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Columbia Missourian

Luetkemeyer heads to D.C., discusses his Congressional priorities

By Brian Eason
November 17, 2008 | 5:54 p.m. CST

COLUMBIA — Blaine Luetkemeyer, the 9th District U.S. Representative-elect, is in Washington, D.C., this week for Congressional orientation, where newly elected members learn the ropes about the rules and regulations of the office.

Before he left for Capitol Hill, Luetkemeyer, a Republican from St. Elizabeth, shed light on some of his legislative priorities.

"Well, I think the priorities are to represent the people of this district," Luetkemeyer said.  "They've sent us to D.C."

Many of the committees on Luetkemeyer's wish list have a direct impact on Missouri's 9th, a diverse district with large swaths of farm land and the city of Columbia.

Luetkemeyer has targeted the committees on Transportation and Infrastructure, Energy and Commerce, and Education and Labor, citing the district's highways and rivers, the Callaway Nuclear Plant and funding for MU as important issues.

Luetkemeyer also has expressed interest in committees that fall in line with his own areas of expertise, the committees on Financial Services and Agriculture. A former state bank examiner, Luetkemeyer is co-owner of the Luetkemeyer Insurance Agency and has worked at the family-owned Bank of St. Elizabeth. And, Luetkemeyer has raised hogs and cattle intermittently since relying on livestock to help pay for college.

Members of Congress typically serve on three committees and a handful of subcommittees.

But first up for Luetkemeyer is assembling a Congressional staff of up to 22 members, something he plans to do with the coordination of Rep. Kenny Hulsof, R-Columbia.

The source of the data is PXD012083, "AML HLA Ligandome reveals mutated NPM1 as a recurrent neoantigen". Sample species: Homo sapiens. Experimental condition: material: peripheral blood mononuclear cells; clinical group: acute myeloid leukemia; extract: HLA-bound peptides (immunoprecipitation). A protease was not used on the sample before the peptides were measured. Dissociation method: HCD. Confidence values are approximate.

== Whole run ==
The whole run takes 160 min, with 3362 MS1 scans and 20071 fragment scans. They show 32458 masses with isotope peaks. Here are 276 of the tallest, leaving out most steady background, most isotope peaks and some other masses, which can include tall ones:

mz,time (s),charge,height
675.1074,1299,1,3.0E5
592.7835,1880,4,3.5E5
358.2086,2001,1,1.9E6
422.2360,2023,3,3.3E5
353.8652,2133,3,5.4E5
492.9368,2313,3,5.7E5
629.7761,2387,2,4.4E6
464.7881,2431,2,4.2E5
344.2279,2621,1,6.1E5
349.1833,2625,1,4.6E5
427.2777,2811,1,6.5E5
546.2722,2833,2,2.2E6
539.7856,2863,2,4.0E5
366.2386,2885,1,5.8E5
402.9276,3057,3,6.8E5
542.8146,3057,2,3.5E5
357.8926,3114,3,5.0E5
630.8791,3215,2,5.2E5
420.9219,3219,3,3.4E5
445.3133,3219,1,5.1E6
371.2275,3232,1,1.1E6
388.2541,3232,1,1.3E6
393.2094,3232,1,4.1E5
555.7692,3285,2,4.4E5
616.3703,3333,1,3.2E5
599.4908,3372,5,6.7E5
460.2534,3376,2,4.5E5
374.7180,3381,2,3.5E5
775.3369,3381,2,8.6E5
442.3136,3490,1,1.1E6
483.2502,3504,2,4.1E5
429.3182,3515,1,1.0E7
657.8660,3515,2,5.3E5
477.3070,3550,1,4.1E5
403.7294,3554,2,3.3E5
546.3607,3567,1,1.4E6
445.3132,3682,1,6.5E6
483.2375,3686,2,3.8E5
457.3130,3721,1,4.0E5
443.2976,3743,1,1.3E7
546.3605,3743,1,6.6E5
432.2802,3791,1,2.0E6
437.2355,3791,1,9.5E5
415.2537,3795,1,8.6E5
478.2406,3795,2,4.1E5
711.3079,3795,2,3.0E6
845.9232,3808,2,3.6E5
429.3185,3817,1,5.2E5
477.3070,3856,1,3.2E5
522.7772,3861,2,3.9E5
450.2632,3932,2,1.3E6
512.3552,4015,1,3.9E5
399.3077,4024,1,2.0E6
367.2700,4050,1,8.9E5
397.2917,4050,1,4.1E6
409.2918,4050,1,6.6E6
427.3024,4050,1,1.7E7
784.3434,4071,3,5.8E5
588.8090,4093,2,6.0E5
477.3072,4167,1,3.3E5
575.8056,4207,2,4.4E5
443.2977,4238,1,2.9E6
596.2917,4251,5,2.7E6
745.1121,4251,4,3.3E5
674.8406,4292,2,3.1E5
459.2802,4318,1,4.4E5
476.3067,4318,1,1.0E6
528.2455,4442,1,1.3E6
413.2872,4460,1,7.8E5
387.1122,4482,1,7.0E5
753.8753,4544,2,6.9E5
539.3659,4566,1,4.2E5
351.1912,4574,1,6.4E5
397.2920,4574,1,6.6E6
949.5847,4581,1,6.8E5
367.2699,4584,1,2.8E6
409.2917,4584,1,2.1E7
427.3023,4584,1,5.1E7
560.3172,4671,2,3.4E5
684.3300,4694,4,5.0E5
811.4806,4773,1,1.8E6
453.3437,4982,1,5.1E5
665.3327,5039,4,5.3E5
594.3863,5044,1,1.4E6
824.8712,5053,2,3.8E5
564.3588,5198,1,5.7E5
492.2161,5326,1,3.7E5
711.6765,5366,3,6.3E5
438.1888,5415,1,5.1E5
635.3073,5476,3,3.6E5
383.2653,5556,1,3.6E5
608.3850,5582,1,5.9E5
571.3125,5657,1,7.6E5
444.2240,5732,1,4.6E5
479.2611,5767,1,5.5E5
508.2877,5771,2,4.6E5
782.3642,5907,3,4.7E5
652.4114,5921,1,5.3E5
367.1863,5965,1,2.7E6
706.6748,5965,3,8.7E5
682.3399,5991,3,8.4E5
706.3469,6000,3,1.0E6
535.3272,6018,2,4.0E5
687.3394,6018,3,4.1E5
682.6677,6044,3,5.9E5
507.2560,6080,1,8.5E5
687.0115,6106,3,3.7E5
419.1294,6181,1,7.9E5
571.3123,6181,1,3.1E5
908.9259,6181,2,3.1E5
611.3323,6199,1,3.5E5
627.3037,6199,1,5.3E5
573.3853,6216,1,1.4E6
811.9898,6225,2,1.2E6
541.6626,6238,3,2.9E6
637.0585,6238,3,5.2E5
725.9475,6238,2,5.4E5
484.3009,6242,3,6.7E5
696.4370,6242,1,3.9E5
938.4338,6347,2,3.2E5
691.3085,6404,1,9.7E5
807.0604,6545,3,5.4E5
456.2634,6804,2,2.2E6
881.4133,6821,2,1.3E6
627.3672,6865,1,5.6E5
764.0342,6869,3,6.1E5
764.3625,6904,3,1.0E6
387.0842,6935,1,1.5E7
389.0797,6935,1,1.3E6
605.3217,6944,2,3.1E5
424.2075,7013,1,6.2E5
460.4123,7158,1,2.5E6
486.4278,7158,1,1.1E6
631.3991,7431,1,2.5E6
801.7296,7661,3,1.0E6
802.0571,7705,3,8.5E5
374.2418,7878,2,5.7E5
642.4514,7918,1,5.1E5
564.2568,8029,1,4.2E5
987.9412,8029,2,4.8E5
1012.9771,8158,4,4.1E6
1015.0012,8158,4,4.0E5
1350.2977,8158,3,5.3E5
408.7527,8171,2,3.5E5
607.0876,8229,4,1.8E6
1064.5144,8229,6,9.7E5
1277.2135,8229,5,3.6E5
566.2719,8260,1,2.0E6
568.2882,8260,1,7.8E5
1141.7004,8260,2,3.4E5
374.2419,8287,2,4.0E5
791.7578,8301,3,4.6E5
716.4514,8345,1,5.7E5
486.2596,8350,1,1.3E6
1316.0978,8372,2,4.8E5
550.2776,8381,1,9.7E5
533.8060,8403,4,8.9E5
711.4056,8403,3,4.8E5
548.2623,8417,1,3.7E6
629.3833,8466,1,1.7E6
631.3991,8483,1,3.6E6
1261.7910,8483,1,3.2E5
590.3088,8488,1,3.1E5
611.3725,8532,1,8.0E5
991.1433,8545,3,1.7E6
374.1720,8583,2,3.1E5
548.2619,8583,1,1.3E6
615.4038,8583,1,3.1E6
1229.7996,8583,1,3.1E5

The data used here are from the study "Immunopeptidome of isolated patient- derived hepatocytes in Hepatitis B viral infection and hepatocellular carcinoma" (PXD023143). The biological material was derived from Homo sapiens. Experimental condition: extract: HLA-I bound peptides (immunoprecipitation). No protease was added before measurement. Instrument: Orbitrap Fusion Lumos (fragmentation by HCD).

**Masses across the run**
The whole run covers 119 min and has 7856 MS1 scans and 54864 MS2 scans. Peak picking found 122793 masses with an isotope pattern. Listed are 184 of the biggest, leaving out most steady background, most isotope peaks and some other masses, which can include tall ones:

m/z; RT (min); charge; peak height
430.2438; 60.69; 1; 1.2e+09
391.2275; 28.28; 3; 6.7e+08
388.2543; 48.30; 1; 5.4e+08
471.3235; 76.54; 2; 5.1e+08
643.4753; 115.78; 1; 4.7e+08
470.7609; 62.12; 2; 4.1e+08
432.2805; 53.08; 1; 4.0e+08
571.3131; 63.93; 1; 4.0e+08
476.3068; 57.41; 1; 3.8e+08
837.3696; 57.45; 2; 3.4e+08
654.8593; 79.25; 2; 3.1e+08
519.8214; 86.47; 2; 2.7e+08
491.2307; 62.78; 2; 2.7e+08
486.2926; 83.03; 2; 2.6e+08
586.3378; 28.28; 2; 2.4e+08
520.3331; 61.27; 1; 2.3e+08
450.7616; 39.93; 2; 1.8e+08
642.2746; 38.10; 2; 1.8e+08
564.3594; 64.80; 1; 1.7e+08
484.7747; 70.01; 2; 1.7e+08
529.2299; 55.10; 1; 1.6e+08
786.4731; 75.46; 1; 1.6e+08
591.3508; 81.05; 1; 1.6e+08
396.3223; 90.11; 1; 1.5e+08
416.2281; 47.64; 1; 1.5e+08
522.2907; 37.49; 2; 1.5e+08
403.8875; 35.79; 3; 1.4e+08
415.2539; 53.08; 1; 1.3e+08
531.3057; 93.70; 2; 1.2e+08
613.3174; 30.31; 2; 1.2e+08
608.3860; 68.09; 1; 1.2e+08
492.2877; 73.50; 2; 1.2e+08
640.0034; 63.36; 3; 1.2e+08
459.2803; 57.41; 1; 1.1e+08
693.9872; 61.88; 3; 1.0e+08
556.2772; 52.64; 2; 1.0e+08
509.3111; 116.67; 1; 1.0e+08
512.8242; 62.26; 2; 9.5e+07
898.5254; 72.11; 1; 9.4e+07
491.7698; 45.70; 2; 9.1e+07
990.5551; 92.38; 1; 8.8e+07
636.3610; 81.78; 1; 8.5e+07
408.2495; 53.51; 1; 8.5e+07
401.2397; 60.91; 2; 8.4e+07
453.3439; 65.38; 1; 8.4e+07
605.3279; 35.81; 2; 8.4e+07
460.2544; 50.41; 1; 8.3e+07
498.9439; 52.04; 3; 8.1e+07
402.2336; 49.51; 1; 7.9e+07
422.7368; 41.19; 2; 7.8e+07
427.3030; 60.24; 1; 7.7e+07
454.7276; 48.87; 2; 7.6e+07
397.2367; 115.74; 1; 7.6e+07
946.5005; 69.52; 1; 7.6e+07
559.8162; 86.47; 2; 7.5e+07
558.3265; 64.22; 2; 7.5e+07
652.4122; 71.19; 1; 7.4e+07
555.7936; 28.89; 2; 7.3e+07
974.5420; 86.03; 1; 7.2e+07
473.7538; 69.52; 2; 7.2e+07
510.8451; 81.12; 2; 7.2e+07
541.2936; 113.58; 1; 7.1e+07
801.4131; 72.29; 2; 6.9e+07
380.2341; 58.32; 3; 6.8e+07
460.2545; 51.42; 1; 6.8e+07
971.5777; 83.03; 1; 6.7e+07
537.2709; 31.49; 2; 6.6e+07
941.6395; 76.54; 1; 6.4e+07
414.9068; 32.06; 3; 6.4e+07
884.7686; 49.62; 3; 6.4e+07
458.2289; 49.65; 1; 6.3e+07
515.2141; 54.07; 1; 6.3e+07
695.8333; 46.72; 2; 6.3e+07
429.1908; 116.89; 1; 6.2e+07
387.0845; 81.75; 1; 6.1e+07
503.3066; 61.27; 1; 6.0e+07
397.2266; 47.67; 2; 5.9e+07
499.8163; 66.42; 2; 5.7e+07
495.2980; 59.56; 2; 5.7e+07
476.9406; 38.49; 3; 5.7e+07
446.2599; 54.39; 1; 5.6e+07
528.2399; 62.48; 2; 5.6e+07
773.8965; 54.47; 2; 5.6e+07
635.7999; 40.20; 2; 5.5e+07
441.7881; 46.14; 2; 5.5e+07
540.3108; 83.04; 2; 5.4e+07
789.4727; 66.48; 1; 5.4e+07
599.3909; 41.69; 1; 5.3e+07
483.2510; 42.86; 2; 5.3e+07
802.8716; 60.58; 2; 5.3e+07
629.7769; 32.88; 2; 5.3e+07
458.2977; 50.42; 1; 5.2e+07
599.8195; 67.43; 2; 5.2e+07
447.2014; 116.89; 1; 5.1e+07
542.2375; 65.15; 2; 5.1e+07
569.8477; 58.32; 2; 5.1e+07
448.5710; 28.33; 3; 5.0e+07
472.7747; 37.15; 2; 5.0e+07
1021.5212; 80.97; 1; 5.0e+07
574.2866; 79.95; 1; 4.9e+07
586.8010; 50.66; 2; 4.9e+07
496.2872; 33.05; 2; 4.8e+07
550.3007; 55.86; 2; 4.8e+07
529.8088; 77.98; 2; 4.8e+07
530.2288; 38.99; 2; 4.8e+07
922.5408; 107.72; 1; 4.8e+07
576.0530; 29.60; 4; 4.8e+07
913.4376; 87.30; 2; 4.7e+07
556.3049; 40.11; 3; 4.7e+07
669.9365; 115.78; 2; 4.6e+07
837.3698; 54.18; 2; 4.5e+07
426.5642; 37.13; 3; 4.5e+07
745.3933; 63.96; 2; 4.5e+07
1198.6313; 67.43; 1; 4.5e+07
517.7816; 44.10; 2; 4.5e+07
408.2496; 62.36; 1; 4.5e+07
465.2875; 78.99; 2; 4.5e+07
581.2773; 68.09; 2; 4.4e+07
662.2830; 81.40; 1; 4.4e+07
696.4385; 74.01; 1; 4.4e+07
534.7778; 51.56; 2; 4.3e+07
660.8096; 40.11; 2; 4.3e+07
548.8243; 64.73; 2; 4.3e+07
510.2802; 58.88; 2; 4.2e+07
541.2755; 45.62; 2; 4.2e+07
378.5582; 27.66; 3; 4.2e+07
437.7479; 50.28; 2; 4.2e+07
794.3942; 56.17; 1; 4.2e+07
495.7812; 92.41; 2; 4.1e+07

"I want to sit down and talk," Luetkemeyer said. "We'll interview all his people. We'll get some people from our staff and integrate some from his staff."

State Rep. Judy Baker, D-Columbia, who lost to Luetkemeyer by a margin of 2.5 percent, said she hopes the congressman-elect can represent a variety of viewpoints.

"I think that the district has spoken loudly that the makeup of the district is changing, and that the issues that are important to the people of the district are the ones that we outlined in our campaign," Baker said. "So I hope that they don't go unheeded. I hope that the people in Congress will work on the things that we talked about in this campaign, and I feel certain that they will."

Luetkemeyer insisted his job was to represent the whole district.

"I think if you look at my record in Jefferson City, I've done that," Luetkemeyer said. "Once the election's over, you've got to represent all the people, even (those who) didn't vote for you."